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Dr. B.
Dr. B., Cat Veterinarian
Category: Cat
Satisfied Customers: 22597
Experience:  I am a small animal veterinarian with a special interest in cats and am happy to discuss any questions you have.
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My cat is 13 years old and has started having runs and being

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My cat is 13 years old and has started having runs and being sick also not cleani9ng herself after toiletting.

Hello & welcome, I am Dr. B, a licensed veterinarian and I would like to help you with your wee one today.

How long has she been showing signs?

What is she bringing up in her vomit?

What does the diarrhoea look like? Any blood or mucus?

Is she eating? Can she keep water down?

Had she been drinking more?

Are her gums nice and pink (not white/pale)? Moist or sticky?

If you press on her belly, does she have any tensing, tenderness, discomfort, or pain?

Could she have eaten anything she should not have (ie bones, plants, chemicals, string, human meds, etc)?

Customer: replied 2 years ago.

For a couple of months.

She brings up a white froth.

No blood or mucus but very light in colour and almost liquid.

She is only eating chicken does not seem interested in anything she used to eat. She is drinking water and some cat milk. She does seem to be drinking more.

Her gums look ok.

I've pressed her tum and all over and she doesnot pull away or make a noise, she haas lost fur on the underside of her tail and though her motions have burnt her.

I cant think that she has had anything different to eat - she just lies under the hedge dozing and comes in and out for food or milk. She has also taken to staying our until the early hours and then comes to the step to be let in at all times of the night.

Thank you Hilary,

First, since Rosie's signs have been present for so long, we do have to be wary of a chronic issue. This means not only do we have to consider bacterial or viral GI infections; but also have to be concerned about organ disease (ie kidney, liver), pancreatitis, metabolic diseases (ie diabetes, thyroid issues), and at her age cancer would also be a concern. And I would just note that while worms can cause diarrhoea and weight loss in kittens, it is rarely a sole issue for elderly cats.

Now with this all in mind, we do need to tread with care if she is wasting away. Your mention of her refusal to eat much more then chicken suggests that she has nausea even when she isn't vomiting. Therefore, to start, I would note that we'd want to address that for her. Since she has diarrhoea as well, I would suggest that you could try her on OTC Kaolin/Kaopectate (More Info/Dose). This will slow her diarrhoea and coat her gut to reduce upset. Of course, if she is too nauseous for this, then we'd be best to have her local vet treat her with injectable anti-nausea medication. Afterwards, they can also send her home on an oral version to keep her settled.

Once that is on board, you can try to see if you can get her eating properly. If her appetite is poor, consider offering wet kitten food or a critical care diet (ie Hills A/D, Royal Canin Recover, Clinicare liquid diet) from her vet. Each has more nutrition per bite and will be better balanced then chicken alone. If we couldn't get her to eat anything properly balanced, then we may need to think about using a cat specific vitamin supplement for her.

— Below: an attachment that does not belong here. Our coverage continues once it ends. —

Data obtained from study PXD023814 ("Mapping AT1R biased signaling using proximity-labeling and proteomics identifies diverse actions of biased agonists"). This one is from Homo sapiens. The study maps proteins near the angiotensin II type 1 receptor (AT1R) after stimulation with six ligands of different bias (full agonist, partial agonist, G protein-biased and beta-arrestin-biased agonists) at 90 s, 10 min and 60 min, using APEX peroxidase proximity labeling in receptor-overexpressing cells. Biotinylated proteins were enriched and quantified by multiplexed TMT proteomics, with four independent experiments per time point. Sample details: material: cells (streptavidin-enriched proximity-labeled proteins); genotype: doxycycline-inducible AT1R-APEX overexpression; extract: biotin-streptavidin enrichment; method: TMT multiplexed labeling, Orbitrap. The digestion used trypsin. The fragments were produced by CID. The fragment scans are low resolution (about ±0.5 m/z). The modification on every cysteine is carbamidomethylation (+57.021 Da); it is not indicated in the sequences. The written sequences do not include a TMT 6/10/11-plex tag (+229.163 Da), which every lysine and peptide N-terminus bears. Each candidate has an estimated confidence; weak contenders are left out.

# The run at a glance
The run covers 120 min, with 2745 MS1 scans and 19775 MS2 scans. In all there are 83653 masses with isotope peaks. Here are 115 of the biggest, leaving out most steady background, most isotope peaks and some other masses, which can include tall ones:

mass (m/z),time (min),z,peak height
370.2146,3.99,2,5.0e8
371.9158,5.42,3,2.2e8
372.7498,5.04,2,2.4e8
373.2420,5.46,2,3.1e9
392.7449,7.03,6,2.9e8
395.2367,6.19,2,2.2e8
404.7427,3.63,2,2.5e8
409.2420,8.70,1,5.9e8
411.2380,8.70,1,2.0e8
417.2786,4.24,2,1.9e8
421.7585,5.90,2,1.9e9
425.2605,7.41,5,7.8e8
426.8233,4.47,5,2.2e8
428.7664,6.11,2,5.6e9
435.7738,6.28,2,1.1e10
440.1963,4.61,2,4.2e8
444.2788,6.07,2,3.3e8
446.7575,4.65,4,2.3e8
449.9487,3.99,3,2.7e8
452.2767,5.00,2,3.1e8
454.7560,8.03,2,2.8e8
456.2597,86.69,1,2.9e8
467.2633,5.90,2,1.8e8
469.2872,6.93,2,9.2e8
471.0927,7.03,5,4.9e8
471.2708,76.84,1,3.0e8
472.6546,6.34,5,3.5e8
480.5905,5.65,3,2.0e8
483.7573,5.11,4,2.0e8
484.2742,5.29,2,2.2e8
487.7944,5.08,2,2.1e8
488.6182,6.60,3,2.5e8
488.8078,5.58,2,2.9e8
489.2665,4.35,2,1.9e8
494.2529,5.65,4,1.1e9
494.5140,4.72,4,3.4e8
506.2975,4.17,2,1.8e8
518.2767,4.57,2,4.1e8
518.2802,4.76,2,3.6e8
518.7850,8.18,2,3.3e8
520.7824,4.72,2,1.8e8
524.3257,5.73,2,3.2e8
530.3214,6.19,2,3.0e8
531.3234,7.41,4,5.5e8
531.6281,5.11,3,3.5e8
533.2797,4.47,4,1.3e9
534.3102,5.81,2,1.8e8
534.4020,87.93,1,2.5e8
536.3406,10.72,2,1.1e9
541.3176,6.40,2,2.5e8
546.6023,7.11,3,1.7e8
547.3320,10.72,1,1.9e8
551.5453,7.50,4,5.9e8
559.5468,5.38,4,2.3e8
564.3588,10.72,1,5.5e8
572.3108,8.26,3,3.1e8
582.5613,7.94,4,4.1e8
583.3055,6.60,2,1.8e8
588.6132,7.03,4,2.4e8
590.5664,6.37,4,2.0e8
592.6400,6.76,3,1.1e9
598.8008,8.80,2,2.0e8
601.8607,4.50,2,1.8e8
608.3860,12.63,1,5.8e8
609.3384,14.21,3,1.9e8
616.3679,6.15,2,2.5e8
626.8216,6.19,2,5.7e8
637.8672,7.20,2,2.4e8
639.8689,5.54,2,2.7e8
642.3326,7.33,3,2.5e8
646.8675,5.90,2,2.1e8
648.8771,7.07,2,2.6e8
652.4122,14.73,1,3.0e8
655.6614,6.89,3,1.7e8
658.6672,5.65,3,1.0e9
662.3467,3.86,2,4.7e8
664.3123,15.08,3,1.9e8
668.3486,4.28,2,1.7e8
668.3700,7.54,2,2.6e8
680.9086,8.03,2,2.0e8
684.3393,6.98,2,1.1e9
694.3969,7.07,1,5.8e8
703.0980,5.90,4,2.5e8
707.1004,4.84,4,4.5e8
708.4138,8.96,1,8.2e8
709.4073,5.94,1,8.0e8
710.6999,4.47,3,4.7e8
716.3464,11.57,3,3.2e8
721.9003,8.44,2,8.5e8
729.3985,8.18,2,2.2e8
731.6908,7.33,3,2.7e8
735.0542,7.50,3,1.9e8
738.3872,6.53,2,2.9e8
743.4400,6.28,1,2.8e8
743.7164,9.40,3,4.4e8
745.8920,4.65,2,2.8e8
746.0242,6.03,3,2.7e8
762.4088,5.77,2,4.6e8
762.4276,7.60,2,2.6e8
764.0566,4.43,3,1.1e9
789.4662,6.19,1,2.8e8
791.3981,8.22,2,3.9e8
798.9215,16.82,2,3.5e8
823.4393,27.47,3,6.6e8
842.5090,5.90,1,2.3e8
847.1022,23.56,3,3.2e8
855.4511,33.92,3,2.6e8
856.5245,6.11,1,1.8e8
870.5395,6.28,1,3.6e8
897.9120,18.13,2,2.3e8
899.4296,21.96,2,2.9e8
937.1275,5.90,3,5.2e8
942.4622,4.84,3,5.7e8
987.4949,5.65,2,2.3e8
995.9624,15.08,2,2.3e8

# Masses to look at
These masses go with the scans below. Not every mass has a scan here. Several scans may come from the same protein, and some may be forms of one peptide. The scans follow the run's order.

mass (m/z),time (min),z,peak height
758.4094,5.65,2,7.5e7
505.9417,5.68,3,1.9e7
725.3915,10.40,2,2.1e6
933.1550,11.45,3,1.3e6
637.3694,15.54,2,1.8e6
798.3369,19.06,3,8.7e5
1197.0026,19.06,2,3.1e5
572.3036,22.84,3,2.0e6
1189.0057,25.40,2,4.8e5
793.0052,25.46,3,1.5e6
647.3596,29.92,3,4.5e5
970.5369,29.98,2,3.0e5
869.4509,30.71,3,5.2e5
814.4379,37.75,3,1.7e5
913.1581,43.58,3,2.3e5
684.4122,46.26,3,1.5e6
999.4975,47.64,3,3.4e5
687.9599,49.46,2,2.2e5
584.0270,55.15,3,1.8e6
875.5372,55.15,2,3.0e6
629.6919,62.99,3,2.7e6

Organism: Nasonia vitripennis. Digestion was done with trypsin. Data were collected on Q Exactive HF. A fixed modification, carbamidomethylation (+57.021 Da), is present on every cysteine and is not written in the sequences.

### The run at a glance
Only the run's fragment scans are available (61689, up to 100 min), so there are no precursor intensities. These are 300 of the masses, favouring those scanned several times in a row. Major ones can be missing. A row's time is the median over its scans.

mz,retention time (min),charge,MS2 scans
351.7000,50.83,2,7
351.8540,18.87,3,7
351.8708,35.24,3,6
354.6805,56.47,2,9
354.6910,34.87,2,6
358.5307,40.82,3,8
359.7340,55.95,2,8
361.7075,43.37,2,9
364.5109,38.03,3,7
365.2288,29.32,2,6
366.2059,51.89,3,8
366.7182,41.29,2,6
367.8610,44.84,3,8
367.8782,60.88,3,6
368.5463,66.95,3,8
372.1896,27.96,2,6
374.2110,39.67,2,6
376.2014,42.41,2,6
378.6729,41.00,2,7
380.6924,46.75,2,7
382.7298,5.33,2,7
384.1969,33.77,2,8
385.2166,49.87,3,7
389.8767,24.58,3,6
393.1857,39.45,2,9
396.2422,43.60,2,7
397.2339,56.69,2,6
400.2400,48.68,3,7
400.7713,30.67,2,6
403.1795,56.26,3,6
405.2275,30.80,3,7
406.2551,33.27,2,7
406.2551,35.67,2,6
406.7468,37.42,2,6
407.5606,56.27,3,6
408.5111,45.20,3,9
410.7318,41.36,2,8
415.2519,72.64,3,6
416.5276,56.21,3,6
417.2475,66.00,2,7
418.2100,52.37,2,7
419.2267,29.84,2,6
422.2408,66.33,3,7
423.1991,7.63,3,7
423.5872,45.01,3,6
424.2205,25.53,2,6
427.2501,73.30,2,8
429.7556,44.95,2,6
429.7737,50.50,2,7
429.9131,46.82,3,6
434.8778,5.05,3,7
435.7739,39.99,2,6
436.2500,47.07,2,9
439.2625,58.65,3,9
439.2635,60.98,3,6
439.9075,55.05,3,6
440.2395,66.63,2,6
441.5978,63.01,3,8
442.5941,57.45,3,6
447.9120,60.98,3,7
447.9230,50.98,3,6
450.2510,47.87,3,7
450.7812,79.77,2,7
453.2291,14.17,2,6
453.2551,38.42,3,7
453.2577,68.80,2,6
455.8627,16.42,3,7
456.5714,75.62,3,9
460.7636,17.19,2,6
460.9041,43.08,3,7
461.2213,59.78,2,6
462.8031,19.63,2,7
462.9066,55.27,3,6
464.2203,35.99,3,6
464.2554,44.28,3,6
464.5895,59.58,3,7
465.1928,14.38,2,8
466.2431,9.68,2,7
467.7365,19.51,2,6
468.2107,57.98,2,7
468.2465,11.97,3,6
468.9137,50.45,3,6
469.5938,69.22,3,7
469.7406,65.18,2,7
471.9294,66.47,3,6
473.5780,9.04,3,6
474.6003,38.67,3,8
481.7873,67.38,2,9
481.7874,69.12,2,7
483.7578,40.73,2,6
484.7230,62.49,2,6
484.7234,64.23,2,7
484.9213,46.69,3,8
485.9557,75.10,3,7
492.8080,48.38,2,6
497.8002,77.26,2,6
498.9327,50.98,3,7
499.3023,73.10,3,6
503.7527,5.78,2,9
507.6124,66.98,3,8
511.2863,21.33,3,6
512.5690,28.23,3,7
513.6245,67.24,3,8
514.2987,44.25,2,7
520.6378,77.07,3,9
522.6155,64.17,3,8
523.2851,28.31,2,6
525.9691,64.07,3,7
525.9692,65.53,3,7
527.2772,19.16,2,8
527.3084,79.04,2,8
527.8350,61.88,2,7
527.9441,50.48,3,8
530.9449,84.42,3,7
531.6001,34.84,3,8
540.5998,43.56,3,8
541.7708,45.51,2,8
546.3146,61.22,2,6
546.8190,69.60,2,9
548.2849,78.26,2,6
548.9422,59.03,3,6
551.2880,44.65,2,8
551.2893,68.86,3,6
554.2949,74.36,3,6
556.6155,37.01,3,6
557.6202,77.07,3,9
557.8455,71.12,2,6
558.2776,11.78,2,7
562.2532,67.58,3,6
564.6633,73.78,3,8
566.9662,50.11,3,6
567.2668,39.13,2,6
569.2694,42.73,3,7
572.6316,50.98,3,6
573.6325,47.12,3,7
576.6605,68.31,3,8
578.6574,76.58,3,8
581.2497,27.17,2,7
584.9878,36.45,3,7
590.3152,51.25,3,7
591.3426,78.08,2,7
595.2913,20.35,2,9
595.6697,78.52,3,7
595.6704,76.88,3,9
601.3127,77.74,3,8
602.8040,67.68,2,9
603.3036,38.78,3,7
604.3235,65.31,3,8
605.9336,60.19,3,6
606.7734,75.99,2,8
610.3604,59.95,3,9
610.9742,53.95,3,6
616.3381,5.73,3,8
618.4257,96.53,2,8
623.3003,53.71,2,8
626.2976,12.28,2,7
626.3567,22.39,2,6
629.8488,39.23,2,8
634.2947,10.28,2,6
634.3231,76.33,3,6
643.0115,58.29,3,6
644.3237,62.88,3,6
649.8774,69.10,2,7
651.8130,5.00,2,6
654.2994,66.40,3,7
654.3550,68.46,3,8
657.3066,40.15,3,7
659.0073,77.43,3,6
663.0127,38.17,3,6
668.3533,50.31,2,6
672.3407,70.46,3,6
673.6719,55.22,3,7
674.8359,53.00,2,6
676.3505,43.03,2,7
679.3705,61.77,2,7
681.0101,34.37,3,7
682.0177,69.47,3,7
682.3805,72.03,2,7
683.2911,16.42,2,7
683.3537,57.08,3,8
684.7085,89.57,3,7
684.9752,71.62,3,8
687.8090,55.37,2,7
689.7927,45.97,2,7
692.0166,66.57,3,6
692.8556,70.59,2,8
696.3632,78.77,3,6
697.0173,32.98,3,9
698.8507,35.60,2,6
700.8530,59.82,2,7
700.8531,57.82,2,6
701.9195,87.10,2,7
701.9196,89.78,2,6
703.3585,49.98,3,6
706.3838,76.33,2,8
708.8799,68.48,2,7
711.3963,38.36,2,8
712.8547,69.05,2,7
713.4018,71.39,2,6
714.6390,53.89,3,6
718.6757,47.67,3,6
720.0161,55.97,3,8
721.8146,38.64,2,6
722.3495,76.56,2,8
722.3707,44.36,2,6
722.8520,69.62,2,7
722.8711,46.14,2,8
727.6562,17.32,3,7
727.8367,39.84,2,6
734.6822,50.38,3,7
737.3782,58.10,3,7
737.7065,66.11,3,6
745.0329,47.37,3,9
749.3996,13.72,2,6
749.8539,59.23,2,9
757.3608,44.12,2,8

On top off all of this, you do need to keep an eye on her water intake. I am glad that she is drinking but it is still a good idea to consider checking her hydration at this point. To do so and make sure she is not becoming dehydrated (from GI fluid losses) there are a few things we can test at home. One is whether the eyes appear sunken, if the gums are tacky instead of wet/moist, and whether she has a "skin tent" when you lift the skin. To see how to check these parameters for dehydration, you can find a wee video on this HERE. ( They use a big dog but it makes it easier to see and the principles are exactly the same) If you are seeing any signs of dehydration already, then you do want to have your kitty seen by her vet before this gets out of control (especially since it is not advisable to syringe feed fluids to actively vomiting animals).

Finally, her fur loss under her tail and lack of grooming post diarrhoea is not surprising. Often cats get fecal scalding in situations like this and it can be very sore. Therefore, if she cannot keep up on cleaning herself, she will need help. So, do use damp cotton wool to clean this area for her. You can use warm water or even salt water to do so. And if she is very raw, you can try applying a thin layer of Sudocrem (as long as you do not let her lick it off).

Overall, with the length of time she has had these signs, we do have to be very concerned about serious internal issues underlying. Still I would note that her weight loss is likely related to her diarrhoea and the lack of a proper appetite. So, do consider the above to slow her diarrhoea and increase her nutrition intake. But if she is wasting away and not settling, we'd want to consider having a check with her vet. They can rule out underlying agents and start her on further treatment for her nausea +/- antibiotics. And being proactive and addressing this now will give us the best chance to settle her signs, get her eating properly, and get some weight back on her before she just fades away on us.

I hope this information is helpful.

If you need any additional information, do not hesitate to ask!

All the best,

Dr. B.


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